Supreme Council of Antiquities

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Main entrance of the Museum of Egyptian Antiquities; the flag of the Supreme Council of Antiquities can be seen on both sides of the Egyptian flag

The Supreme Council of Antiquities (SCA) was the official name of the Egyptian Ministry of Culture, the government body responsible for the conservation, protection and regulation of all antiquities and archaeological excavations in Egypt. Supreme Council of Antiquities is still the unofficial name of same government body.


Established in 1859 as the Department of Antiquities, then renamed the Egyptian Antiquities Organisation[1] in 1971, the SCA acquired its title in 1994 by presidential decree #82.[2] In January 2011 the SCA became an independent ministry and the name was changed to Ministry of State for Antiquities (MSA).[2]

SCA functions[edit]

The SCA was responsible for defining the boundaries around archaeological sites and was also the only agent permitted to restore or preserve Egyptian monuments.[3] Foreign archaeologists working in Egypt were required to report all discoveries and finds to the SCA before publication, a somewhat controversial rule that led to the expulsion of some archaeologists from Egypt.[4] The SCA also oversaw the recovery of antiquities either stolen or illegally exported from Egypt, and between 2002 and 2008 retrieved 3,000 artifacts.[5] It is currently embroiled in a dispute with the Egyptian Museum of Berlin over the bust of Nefertiti, which it claims was removed from the country by deceit.[6] Previously it has asked for the return of the Rosetta Stone from the British Museum and the Dendara Zodiac from the Louvre.[7]

The SCA was governed by an Administrative Council, headed by the Minister of Culture, and a Secretary General.[8]

Antiquities service[edit]

Those who serve to preserve antiquities are in charge of the conservation and preservation of antiquities, as well as research and often give interviews and report on discoveries and work being done.[9] In the 21st century they also face the difficult task of keeping monuments safe from a fringe of Islamist radicals who want the destruction of pharanoic monuments.[10] Their official titles, depending on the years they served, have ranged from Director, to Director-General, to Chairman to Minister. [11][2] The position may entail also, as was done by Zahi Hawass for many years, to stimulate tourism to Egypt, with charm and charisma.[12]

Sayed Tawfik (1989–1990) was an Egyptologist who served when the body was called the Egyptian Antiquities Organization. [13] Among those who directed it when its official name was Supreme Council of Antiquities are Zahi Hawass (2002–2011), Mohamed Abdel Fattah (July–September 2011)[14] and Moustapha Amine (29 September 2011–2013)[15] Under its new official name Ministry of State for Antiquities Abdel Fattah al-Banna was nominated but he withdrew his nomination and [16] Zahi Hawass returned for a short time as minister but then resigned. (2011)[17] In December, 2011 Dr. Mohamed Ibrahim Aly was named antiquities minister and he promised to give new life to the SCA / MSA, by bringing in young archeologists and restarting projects which had been put on hold.[18]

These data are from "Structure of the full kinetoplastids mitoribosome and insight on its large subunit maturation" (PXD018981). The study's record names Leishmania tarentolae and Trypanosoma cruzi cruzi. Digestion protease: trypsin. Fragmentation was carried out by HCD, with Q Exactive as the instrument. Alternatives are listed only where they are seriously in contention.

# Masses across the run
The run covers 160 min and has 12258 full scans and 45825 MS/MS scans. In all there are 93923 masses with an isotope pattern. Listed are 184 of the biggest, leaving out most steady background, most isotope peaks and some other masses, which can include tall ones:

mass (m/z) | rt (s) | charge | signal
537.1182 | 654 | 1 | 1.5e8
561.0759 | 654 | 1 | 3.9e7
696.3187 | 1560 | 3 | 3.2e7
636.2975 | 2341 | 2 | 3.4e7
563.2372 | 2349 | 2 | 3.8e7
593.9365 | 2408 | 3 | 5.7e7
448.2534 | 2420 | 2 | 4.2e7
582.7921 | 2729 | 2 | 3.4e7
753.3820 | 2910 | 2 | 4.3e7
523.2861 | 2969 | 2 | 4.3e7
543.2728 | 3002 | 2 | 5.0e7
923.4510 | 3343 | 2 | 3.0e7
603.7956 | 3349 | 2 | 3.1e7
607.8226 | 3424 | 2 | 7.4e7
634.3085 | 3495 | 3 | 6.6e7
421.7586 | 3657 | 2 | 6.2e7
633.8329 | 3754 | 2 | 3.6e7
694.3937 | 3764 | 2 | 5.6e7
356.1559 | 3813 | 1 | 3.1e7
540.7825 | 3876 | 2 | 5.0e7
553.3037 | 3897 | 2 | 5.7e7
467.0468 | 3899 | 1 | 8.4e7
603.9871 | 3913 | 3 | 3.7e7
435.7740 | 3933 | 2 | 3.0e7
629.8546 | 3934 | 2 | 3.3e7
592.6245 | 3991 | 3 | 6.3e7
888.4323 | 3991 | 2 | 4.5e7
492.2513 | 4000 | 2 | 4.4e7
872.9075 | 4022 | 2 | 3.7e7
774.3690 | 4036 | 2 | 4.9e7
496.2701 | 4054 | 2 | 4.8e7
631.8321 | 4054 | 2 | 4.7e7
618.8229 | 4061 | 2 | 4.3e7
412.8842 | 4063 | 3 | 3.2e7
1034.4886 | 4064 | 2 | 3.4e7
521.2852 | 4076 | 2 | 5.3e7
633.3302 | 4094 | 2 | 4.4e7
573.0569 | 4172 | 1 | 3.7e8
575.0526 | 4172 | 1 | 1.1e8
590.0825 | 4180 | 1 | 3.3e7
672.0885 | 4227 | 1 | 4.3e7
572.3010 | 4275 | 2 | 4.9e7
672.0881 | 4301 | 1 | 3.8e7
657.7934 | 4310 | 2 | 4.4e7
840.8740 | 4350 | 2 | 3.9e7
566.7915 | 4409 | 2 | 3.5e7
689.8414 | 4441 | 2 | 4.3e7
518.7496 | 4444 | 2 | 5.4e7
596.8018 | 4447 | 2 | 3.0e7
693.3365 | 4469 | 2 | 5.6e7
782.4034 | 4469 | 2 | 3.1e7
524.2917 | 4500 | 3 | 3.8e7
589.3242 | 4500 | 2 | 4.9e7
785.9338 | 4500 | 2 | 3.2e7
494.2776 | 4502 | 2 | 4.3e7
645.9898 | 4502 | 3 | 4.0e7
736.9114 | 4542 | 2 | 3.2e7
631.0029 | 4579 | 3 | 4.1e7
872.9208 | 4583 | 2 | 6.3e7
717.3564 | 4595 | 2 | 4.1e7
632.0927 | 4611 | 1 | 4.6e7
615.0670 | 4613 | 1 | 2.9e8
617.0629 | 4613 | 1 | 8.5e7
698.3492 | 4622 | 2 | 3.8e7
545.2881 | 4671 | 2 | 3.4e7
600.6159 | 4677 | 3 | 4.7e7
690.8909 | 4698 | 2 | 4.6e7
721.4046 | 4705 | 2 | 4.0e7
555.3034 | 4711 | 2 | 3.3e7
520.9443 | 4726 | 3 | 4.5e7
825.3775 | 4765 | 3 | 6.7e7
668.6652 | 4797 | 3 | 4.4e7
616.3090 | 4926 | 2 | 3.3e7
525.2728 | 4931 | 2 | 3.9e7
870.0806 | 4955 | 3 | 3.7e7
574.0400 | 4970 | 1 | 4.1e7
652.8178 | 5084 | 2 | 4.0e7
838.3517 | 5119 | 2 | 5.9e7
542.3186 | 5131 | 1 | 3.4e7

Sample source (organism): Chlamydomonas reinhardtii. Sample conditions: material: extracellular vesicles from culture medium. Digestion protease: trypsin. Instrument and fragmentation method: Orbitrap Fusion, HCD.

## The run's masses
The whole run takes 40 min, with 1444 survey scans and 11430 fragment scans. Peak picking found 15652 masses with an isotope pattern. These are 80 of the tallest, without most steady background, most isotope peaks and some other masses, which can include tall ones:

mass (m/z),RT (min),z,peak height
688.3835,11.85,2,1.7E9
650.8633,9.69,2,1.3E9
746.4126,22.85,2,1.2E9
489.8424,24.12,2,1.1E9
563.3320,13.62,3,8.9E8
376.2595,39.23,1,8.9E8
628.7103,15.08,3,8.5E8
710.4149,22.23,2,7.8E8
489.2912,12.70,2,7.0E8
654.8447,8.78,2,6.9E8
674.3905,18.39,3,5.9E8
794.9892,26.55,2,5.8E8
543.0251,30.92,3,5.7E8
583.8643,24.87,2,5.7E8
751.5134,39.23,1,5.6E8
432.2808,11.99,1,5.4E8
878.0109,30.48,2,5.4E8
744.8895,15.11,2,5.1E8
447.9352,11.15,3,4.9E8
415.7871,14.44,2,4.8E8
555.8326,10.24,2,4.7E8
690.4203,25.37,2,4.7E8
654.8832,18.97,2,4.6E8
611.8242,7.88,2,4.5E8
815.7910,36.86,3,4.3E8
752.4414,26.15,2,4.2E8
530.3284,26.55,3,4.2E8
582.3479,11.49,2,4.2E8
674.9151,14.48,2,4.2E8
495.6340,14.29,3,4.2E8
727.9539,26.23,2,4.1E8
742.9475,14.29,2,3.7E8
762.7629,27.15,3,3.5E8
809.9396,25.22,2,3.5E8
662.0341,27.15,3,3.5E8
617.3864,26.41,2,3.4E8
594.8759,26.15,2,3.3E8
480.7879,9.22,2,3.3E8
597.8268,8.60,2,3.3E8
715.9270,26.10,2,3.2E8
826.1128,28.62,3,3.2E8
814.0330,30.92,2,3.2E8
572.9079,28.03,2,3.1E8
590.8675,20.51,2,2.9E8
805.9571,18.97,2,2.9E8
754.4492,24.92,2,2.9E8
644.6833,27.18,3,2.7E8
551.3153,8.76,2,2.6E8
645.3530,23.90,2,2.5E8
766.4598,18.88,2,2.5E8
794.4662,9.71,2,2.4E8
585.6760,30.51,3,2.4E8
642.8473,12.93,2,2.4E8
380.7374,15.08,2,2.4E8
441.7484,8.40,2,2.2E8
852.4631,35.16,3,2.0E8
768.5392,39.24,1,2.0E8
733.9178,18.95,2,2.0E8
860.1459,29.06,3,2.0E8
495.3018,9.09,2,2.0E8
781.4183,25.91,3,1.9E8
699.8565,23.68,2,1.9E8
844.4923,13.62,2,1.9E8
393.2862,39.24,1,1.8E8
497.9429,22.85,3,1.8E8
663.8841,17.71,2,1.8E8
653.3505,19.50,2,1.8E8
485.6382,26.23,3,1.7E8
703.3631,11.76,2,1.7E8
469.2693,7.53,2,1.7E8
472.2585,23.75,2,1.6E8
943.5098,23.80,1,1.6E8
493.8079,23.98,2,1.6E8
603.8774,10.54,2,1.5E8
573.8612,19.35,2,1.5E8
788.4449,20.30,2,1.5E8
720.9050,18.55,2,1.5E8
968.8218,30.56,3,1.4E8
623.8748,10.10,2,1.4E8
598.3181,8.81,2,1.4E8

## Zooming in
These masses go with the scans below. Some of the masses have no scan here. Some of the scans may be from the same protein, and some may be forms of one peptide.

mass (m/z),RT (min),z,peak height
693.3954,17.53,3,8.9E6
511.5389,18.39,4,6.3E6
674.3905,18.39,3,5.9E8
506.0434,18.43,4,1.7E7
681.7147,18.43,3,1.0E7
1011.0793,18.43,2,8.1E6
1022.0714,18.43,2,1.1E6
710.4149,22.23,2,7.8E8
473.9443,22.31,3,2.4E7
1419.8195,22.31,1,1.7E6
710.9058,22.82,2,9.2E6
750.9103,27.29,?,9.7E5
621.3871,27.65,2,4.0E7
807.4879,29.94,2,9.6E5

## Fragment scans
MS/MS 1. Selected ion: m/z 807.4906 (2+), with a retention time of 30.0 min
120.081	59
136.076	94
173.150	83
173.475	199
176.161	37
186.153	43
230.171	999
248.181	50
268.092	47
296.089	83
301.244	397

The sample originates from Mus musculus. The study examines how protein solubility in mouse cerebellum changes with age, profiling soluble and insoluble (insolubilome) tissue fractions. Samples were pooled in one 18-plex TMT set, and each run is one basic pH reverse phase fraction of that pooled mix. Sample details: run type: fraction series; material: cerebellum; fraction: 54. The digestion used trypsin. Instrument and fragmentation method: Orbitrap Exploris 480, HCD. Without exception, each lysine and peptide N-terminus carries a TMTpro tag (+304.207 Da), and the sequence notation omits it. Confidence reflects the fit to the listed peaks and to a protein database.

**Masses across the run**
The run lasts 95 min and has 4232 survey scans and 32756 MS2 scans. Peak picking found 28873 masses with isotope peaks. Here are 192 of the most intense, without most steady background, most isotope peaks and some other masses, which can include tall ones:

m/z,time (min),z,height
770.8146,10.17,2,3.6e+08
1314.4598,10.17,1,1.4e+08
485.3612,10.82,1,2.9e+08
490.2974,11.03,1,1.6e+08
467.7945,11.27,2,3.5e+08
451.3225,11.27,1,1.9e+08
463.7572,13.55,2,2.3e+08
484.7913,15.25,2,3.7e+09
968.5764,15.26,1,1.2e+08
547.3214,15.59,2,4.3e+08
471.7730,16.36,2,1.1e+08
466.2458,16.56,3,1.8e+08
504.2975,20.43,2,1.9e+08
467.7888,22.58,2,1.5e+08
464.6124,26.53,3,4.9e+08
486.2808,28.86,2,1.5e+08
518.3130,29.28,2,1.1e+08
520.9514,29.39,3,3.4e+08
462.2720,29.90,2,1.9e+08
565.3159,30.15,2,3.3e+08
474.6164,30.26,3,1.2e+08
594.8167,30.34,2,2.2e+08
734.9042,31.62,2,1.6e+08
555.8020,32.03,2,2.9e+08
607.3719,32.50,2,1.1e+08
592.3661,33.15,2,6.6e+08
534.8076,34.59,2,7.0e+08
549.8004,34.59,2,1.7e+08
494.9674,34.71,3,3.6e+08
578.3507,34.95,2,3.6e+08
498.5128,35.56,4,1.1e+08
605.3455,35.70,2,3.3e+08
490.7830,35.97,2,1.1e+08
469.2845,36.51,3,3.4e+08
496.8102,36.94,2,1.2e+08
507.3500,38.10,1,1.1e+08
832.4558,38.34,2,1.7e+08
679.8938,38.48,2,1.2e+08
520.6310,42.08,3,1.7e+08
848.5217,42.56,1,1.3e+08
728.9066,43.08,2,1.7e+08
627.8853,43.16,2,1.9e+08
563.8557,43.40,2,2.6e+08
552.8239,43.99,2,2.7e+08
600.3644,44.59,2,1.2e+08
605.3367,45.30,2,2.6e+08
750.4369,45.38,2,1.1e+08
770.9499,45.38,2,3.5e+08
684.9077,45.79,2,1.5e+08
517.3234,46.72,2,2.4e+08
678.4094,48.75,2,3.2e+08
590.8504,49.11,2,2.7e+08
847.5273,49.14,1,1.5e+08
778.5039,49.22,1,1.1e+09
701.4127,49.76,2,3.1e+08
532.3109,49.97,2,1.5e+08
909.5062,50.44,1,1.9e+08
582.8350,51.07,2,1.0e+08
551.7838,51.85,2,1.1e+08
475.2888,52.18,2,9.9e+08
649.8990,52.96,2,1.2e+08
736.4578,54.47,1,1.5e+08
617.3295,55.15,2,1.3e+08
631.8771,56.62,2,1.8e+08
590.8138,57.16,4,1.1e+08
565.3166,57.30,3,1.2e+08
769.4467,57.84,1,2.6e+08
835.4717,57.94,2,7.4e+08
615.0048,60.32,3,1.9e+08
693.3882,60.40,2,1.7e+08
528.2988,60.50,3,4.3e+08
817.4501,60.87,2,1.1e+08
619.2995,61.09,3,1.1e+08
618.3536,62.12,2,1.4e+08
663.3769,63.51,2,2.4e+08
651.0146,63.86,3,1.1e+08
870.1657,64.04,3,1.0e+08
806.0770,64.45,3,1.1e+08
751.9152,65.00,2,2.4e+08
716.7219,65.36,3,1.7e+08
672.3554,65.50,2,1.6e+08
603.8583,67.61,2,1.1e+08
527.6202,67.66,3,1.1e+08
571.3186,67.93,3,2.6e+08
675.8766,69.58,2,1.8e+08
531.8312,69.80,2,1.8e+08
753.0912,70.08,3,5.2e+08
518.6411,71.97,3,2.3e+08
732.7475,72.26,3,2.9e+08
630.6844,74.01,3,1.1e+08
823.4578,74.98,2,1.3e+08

1. ^ "The Egyptian Antiquities Organization" (PDF). Penn Museum. Retrieved 25 October 2016. 
  2. ^ a b c "SCA History". Supreme Council of Antiquities. Retrieved 23 October 2016. 
  3. ^ "Al-Ahram Weekly | Egypt | Hands off, and we mean it". 18 March 2009. Retrieved 4 February 2012. 
  4. ^ "Al-Ahram Weekly | Heritage | Artefacts on show in nightclub". 28 January 2009. Retrieved 4 February 2012. 
  5. ^ "Al-Ahram Weekly | Heritage | Wrapping up smuggled goods". 9 July 2008. Retrieved 4 February 2012. 
  6. ^ Hawass, Zahi (16 July 2003). "Al-Ahram Weekly | Heritage | Dig Days Tampering with Nefertiti". Retrieved 4 February 2012. 
  7. ^ "Al-Ahram Weekly | Egypt | Antiquities wish list". 20 July 2005. Retrieved 4 February 2012. 
  8. ^ "CyArk - Egypt's Supreme Council of Antiquities". 9 January 2006. Retrieved 4 February 2012. 
  9. ^ Brock, Lyla Pinch; Hawass, Zahi A. (2003). Egyptology at the Dawn of the Twenty-first Century: Archaeology. American University in Cairo. ISBN 9789774246746. Retrieved 25 October 2016. 
  10. ^ Perry, Tom (February 15, 2013). "Top Egypt archaeologist sees hope for future in past". Reuters. Retrieved 23 October 2016. 
  11. ^ Bauval, Robert (October 9, 2014). Secret Chamber Revisited: The Quest for the Lost Knowledge of Ancient Egypt. Inner Traditions / Bear & Co. ISBN 9781591437741. Retrieved 25 October 2016. 
  12. ^ Hammer, Joshua. "The Rise and Fall and Rise of Zahi Hawass". Smithsonian Magazine. Retrieved 25 October 2016. 
  13. ^ "Sayed Tawfik, 54, Dies; Archeologist of Egypt". New York Times. December 24, 1990. Retrieved 25 October 2016. 
  14. ^ "Après le départ de Zahid Hawass, nomination d'un nouveau chef du Conseil suprême des antiquités en Egypte - Site Artclair - 26 août 2011". Retrieved 4 February 2012. 
  15. ^ "Moustapha Amine nommé nouveau chef du Conseil Suprême des antiquités égyptiennes - Site Artclair - 03 octobre 2011". Retrieved 4 February 2012. 
  16. ^ Russeth, Andrew (July 20, 2011). "Egyptian Antiquities Mayhem Continues: Minister Zahi Hawass Returns". Observer. Retrieved 25 October 2016. 
  17. ^ Vergano, Dan (May 5, 2011). "Egyptology: Zahi Hawass confirms resignation". USA Today. Retrieved 25 October 2016. 
  18. ^ El-Aref, Nevine (December 8, 2011). "New minister of antiquities, new strategy". Ahram. Retrieved 26 October 2016. 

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